Wednesday, October 26, 2016

Weekly Weigh-In!

October is almost over, its insane!

Last week she was 652g, this week she is 681g.

Olympia is doing great! I bought her a size up in rats cause she is getting so big, she will start eating them once she finishes off the last few weaned rats she has. She has been wrapped up in her hide staying warm.

Previously 244g, now she's 243g.

You'd think shes dead the way she sleeps. I woke her up over the weekend to put a fleece blanket in her hide and she gave me such a stink eye, and this morning when she got up she was furious! Sat all black on her rock for a few hours then ran back in her hide. Poor thing!

Was 142g, today she was 150g.

Norberta has had a rough week, she stopped using three of her legs and  her tail but doesn't seem to be in much pain, just can't move except by dragging herself with one front leg. She is absolutely refusing her liquid calcium and I've had to force feed her that with a helper to hold her so I can pry open her mouth. She hasn't eaten in about three days either so force feeding her is next if she wont eat.

I got to go to a reptile show Saturday to get roaches and small rats for the girls. I love going! All the reptiles are gorgeous and I got to talk to several Ball Python breeders about possible pairings for Olympia.

Makayla R

Previous Weekly Weigh-In! posts

Wednesday, October 19, 2016

Handling a Ball Python

"Ewww, snakes are gross. They eat little children, why do you keep one as a pet?!"

Just some of the comments you get from people who don't own Ball Pythons. Which is hilarious when you show them the snake and all it does is stick its tongue out.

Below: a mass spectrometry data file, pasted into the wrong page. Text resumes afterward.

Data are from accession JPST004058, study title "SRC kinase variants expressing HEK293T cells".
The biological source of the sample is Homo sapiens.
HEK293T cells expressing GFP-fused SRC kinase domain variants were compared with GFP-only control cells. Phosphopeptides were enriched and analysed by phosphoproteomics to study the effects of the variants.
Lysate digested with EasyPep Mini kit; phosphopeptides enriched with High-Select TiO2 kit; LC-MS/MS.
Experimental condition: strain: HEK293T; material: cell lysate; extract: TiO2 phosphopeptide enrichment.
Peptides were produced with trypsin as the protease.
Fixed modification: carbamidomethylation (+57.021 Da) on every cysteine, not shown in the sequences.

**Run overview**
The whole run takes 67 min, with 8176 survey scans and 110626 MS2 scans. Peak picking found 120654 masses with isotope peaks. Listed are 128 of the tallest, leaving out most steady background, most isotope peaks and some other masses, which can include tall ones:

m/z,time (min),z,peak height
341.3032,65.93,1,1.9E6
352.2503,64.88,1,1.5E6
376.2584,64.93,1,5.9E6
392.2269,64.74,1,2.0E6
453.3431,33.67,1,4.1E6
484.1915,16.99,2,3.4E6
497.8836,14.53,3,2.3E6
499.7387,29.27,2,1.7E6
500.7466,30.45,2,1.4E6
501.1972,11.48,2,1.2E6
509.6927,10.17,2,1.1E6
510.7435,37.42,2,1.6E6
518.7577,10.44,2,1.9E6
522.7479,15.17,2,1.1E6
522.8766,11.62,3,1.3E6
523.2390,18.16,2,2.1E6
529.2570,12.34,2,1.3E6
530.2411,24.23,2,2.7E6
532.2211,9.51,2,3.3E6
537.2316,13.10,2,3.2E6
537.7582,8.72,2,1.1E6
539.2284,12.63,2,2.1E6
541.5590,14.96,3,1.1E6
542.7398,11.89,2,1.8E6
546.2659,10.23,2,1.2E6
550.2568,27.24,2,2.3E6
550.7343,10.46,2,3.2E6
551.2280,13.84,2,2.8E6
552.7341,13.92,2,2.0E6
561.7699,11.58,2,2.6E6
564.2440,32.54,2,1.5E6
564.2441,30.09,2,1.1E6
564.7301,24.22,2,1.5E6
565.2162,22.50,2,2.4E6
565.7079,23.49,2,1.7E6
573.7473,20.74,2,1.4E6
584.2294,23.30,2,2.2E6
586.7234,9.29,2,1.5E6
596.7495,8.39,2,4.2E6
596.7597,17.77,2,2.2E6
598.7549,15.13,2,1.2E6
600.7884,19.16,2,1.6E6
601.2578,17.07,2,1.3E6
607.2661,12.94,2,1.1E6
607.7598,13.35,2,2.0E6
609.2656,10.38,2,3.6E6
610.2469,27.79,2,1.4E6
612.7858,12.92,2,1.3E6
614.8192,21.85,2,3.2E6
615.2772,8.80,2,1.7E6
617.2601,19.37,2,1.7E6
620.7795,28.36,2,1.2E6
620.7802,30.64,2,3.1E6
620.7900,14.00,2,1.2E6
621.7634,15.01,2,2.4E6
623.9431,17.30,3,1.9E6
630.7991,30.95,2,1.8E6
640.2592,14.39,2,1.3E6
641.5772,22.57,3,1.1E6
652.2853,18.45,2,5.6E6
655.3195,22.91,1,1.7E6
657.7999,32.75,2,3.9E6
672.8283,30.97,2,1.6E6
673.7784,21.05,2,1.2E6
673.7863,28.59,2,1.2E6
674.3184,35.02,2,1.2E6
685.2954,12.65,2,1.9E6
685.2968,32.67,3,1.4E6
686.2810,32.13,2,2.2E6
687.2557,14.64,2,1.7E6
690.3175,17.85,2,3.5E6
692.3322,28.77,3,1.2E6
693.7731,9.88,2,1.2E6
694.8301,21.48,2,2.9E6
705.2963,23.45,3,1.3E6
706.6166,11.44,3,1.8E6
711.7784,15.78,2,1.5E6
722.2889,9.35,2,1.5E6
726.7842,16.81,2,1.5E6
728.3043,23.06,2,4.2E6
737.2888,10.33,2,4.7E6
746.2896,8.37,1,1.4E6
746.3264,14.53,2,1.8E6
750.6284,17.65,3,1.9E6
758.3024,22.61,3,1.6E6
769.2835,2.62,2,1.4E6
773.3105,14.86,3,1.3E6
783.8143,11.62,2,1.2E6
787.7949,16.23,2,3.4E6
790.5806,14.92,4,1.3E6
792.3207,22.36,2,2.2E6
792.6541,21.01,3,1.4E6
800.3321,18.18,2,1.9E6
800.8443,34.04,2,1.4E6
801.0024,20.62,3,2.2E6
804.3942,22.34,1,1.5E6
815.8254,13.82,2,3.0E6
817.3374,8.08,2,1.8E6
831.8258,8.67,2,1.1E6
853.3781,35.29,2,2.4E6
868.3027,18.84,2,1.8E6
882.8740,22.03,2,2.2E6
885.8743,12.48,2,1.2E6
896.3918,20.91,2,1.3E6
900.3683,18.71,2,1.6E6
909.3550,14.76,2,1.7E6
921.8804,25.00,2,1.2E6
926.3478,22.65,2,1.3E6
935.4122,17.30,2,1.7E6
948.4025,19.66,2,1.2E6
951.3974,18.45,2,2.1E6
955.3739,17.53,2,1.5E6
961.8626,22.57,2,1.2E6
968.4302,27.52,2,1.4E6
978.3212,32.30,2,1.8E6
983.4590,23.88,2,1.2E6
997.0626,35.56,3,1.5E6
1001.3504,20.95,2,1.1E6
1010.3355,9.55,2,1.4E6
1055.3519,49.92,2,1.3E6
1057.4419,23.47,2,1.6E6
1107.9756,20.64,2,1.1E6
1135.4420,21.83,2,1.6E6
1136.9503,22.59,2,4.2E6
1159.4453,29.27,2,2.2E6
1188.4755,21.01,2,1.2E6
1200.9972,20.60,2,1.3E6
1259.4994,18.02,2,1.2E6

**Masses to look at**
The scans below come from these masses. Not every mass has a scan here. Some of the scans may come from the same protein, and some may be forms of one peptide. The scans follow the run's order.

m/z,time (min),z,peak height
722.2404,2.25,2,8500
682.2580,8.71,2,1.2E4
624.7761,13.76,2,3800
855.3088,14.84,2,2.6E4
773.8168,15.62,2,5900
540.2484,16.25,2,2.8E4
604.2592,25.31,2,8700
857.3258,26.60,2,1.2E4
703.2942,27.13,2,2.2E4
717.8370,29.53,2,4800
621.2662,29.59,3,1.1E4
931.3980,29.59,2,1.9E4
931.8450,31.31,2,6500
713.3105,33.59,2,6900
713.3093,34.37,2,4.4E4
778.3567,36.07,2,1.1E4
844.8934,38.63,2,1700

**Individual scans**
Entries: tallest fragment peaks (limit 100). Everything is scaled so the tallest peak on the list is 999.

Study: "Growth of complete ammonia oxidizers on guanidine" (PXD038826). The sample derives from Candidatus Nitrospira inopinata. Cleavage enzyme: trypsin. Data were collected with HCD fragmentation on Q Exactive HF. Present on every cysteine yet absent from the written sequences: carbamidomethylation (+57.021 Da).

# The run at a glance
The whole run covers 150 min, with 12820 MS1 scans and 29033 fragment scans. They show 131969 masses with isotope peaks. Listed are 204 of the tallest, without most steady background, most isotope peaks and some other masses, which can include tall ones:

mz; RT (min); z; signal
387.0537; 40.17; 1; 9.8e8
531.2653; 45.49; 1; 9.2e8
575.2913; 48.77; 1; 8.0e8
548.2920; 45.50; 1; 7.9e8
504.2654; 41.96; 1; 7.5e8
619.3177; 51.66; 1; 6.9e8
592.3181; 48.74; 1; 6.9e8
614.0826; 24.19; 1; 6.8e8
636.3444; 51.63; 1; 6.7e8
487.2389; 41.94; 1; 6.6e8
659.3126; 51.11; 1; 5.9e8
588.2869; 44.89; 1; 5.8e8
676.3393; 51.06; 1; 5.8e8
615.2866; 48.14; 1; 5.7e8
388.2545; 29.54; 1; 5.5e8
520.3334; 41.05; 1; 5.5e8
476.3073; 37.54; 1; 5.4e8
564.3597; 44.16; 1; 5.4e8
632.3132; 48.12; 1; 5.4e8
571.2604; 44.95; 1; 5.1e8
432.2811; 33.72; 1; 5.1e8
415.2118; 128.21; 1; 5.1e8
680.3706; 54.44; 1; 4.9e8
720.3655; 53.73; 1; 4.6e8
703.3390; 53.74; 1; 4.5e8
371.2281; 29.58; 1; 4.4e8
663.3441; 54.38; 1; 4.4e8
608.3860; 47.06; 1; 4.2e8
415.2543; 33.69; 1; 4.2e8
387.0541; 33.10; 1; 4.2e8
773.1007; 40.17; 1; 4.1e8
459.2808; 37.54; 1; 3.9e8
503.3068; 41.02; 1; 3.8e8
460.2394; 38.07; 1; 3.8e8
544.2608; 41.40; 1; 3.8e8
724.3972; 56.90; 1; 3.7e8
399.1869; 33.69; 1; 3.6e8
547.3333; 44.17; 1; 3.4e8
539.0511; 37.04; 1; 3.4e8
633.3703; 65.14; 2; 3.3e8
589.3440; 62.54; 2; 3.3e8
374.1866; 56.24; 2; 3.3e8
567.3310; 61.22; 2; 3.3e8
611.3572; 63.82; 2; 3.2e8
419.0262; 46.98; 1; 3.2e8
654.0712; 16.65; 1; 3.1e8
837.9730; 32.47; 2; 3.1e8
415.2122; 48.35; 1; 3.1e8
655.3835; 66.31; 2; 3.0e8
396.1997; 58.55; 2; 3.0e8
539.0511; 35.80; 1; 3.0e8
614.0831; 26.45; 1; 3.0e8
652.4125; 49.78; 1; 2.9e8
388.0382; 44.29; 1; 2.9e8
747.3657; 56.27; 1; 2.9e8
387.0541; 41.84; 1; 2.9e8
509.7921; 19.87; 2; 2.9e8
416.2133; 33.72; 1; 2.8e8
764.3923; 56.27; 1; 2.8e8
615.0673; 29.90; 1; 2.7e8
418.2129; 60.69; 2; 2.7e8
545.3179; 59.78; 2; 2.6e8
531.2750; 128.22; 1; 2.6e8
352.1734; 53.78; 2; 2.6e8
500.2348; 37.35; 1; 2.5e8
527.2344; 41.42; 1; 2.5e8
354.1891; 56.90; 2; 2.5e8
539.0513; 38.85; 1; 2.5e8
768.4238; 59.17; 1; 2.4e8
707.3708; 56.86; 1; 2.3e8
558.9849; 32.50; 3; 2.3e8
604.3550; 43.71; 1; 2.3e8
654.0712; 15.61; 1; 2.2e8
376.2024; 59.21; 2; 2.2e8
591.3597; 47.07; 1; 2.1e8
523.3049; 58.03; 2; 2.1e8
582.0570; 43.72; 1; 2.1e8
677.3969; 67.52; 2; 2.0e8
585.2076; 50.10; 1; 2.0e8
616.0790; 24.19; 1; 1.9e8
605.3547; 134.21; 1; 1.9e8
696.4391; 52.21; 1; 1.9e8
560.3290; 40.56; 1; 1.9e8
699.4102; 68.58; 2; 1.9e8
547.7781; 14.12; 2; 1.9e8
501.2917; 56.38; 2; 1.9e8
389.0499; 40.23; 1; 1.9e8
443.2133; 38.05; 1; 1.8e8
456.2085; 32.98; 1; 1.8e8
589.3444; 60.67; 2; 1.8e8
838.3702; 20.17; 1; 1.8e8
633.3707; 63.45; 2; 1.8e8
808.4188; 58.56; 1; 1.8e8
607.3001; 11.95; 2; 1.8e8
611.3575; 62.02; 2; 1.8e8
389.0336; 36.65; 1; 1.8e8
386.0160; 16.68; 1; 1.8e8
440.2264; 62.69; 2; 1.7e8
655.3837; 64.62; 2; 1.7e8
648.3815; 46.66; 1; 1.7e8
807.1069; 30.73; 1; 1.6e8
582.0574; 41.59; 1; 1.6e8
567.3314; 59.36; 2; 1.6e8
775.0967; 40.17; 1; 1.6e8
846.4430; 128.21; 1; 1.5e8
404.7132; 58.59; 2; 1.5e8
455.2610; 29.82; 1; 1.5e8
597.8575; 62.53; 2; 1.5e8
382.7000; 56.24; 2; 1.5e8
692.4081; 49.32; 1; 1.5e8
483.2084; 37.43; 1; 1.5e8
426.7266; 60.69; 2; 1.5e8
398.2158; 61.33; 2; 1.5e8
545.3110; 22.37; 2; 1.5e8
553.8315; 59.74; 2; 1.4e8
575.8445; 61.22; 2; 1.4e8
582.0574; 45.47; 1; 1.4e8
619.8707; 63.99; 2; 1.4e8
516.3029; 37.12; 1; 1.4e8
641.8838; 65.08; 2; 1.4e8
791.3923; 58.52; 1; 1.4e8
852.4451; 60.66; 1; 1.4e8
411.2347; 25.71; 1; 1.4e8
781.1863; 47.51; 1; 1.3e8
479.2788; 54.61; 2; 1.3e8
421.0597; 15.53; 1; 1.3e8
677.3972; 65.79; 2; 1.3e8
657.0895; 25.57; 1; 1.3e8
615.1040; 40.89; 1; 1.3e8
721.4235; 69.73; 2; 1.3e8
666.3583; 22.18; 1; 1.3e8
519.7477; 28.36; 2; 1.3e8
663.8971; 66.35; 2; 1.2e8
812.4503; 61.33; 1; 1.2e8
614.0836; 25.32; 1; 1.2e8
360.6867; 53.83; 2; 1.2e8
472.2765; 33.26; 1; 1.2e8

I have only one snake, Olympia, and she is the calmest noodle out there honestly. She is very active and curious and has never hissed or bitten me or her breeder. I don't think I've even seen her sitting in the strike position. I mean, this girl wont even strike her rats! 

Not all snakes are this chill, but Olympia makes a good example. 

I have held her almost every day since I bought her, giving her Sunday through Tuesday off because she is fed on Sunday.  The only time I have seen her strike something is the second day I had her and she struck the tongs when I was feeding her.
When I first got her she would sit balled up in my hands or my lap for the first few minutes, then she would come out and try to climb around. After the first two weeks she would start to crawl around as soon as I picked her up, and soon she was clambering all over my arms and across my bed.
I love taking pictures of all my girls so she had a camera shoved up her face half the time and was completely fine with it, coming closer than it could focus so she could figure out what it was, which gives you some adorable out-of-focus snout pictures.
I do avoid holding her when she is shedding, because she gets really jumpy and cranky when she is trying to get all that skin off.

Now I realize not all ball pythons are as soft as Olympia. I have personally met one little baby that struck at almost anything, even after a plastic bucket was put over him so we could reach behind him. He continued to try and bite us without hesitation.

So some of the things that can help with holding a snake that isn't very strike-happy: